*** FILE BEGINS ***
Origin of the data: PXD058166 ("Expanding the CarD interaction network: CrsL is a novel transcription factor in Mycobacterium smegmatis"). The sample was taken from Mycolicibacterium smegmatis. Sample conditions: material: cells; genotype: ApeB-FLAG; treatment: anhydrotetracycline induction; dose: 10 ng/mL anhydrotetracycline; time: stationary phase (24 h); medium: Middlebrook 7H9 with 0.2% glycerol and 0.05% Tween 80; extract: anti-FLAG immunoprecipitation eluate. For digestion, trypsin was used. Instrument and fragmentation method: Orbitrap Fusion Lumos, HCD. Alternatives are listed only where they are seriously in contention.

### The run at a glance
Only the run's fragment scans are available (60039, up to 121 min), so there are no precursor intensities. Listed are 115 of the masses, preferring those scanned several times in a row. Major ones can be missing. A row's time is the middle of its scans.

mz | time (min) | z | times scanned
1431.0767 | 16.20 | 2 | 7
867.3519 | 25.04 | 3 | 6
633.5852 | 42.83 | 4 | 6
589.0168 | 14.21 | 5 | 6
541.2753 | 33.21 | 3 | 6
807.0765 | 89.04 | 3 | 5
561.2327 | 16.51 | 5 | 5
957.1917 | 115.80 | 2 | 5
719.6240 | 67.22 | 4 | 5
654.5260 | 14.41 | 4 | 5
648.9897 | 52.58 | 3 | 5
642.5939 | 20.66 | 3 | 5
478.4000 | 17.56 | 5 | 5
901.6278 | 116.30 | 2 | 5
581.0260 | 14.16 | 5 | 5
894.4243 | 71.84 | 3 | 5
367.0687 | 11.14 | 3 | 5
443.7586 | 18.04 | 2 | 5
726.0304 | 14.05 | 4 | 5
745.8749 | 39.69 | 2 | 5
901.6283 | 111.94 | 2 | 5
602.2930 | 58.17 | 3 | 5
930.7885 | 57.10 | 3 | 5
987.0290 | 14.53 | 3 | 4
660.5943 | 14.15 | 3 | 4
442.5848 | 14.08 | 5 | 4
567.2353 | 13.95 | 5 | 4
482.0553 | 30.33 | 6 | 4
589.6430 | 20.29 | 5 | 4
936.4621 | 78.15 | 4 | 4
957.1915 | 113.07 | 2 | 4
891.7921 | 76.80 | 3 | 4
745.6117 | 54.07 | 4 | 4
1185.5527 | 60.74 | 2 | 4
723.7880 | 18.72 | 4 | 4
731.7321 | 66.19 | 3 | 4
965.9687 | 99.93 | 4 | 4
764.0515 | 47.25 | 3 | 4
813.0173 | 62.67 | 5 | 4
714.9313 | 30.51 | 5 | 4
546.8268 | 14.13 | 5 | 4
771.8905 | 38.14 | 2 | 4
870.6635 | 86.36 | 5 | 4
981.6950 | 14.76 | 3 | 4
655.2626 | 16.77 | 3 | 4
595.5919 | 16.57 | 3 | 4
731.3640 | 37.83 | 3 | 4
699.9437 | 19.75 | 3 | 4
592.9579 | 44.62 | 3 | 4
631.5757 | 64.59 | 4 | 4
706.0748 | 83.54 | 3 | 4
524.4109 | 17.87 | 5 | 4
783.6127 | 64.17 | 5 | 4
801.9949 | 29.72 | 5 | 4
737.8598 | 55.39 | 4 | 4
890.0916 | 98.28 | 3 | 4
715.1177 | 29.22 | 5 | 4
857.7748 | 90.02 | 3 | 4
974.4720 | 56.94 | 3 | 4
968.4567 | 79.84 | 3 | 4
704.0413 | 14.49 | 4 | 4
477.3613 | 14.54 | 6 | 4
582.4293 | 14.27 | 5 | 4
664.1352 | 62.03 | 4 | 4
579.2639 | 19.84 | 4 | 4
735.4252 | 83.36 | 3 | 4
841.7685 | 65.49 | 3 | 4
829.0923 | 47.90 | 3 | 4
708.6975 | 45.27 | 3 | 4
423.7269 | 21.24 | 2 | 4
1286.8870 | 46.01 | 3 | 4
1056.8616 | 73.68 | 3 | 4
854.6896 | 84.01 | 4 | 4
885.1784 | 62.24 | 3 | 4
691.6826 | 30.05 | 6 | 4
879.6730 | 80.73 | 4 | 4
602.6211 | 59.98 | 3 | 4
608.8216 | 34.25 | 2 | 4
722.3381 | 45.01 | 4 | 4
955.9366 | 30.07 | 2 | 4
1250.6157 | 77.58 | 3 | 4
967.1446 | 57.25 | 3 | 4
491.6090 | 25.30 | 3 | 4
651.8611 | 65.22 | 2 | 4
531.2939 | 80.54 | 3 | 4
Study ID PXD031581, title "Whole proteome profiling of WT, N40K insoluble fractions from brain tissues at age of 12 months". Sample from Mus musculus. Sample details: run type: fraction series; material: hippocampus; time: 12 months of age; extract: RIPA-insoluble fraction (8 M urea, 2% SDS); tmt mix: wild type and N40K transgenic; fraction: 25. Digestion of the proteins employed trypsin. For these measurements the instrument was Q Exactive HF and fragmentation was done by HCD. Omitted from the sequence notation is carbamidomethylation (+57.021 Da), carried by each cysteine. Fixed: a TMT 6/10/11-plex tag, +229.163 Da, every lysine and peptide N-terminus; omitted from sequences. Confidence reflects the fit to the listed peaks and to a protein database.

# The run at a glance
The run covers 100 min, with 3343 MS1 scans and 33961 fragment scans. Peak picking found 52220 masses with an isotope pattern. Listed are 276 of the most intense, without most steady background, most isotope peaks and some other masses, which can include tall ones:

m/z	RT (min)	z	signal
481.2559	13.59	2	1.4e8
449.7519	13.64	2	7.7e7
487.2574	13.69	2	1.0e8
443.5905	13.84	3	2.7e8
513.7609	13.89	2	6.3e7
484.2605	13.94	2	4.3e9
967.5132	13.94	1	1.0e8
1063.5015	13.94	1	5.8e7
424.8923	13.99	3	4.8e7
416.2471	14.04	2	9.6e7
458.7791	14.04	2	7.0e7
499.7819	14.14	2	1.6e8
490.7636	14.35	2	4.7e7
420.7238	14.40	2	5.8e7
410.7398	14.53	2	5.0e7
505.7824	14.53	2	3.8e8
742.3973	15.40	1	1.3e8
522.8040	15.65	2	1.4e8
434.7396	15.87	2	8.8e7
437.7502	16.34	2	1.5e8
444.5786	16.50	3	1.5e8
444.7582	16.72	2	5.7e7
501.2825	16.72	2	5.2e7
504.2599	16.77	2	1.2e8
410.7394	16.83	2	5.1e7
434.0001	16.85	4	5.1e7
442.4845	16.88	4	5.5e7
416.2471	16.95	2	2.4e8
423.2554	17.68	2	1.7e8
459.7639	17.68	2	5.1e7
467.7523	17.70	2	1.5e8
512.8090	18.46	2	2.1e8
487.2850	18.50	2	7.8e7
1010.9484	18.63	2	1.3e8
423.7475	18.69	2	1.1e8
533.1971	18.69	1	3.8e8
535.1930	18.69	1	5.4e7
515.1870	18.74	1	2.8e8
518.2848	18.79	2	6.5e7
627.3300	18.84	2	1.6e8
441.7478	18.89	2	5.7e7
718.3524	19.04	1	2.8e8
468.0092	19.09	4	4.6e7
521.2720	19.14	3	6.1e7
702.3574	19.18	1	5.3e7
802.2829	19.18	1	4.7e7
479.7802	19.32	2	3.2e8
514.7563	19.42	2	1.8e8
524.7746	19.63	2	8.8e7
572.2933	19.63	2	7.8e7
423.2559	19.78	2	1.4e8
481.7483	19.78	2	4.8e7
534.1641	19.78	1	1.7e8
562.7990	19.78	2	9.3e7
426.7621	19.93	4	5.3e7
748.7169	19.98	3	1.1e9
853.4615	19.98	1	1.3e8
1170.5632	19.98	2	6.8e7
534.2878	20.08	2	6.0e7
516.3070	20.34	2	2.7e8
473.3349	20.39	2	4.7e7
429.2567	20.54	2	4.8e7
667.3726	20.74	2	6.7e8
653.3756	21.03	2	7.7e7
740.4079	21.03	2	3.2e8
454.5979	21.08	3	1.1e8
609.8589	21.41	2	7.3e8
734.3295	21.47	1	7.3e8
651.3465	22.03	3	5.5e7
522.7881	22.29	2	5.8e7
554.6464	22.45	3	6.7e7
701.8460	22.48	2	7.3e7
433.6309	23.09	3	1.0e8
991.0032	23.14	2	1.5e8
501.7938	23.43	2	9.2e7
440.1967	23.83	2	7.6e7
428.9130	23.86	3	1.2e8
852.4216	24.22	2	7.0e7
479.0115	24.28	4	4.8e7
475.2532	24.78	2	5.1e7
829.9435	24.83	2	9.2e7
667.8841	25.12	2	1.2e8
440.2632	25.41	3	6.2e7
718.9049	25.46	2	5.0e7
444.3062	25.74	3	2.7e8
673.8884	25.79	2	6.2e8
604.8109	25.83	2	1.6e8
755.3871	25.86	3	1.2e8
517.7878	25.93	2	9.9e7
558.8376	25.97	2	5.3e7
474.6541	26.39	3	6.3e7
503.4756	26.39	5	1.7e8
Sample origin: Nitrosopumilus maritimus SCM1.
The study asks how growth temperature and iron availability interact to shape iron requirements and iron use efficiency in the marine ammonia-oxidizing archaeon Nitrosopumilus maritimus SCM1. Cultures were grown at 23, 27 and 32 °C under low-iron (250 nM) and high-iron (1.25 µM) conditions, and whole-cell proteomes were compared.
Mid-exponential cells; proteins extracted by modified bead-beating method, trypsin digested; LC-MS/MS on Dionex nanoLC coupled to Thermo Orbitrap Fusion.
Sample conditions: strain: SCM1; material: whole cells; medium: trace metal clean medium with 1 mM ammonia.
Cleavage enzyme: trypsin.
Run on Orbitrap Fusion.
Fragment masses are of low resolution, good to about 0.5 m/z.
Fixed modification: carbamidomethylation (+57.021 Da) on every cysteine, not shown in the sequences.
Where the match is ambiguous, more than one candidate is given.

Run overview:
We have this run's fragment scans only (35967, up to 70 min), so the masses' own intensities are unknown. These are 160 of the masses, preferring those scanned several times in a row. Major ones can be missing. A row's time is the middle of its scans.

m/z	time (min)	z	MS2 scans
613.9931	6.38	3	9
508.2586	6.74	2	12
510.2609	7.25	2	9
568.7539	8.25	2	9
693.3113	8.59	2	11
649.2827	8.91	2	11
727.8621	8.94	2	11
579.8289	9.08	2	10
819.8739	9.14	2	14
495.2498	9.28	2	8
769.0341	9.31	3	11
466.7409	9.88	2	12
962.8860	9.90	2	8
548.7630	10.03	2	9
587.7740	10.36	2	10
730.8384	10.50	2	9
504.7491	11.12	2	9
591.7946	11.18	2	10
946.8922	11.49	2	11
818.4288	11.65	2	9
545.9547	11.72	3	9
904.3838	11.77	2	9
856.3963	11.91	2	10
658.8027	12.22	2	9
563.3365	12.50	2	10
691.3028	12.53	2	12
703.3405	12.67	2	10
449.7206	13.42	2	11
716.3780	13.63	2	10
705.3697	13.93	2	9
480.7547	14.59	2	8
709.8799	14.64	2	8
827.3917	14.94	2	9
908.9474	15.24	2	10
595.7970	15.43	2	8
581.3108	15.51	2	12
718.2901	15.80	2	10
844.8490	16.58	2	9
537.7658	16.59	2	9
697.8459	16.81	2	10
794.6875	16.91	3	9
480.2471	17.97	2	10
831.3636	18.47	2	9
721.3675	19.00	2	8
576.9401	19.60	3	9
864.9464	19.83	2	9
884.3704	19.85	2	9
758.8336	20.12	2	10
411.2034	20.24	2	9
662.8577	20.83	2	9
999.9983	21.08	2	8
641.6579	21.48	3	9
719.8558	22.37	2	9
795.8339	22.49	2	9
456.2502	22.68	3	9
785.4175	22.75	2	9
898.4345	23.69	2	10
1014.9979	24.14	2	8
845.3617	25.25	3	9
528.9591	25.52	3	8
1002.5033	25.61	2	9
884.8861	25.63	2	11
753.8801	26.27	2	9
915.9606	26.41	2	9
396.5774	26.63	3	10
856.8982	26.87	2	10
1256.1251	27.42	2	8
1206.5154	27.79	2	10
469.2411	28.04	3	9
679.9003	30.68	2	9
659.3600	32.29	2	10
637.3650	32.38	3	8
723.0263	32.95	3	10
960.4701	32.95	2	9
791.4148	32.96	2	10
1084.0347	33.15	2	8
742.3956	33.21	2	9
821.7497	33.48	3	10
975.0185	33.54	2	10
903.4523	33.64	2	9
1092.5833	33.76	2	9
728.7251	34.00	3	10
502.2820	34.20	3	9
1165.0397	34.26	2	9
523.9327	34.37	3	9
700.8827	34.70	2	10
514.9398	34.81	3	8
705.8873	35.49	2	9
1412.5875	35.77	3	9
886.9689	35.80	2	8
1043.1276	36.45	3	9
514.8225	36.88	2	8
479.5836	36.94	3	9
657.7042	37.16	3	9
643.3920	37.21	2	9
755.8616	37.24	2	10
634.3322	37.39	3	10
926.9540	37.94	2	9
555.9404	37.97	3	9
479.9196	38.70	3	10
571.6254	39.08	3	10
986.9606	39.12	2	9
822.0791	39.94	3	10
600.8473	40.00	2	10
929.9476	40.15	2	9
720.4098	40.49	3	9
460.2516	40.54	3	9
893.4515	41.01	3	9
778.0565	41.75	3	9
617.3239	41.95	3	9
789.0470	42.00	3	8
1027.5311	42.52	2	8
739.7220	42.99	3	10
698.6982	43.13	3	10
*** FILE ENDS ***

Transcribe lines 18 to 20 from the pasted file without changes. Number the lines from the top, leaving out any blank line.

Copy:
901.6278 | 116.30 | 2 | 5
581.0260 | 14.16 | 5 | 5
894.4243 | 71.84 | 3 | 5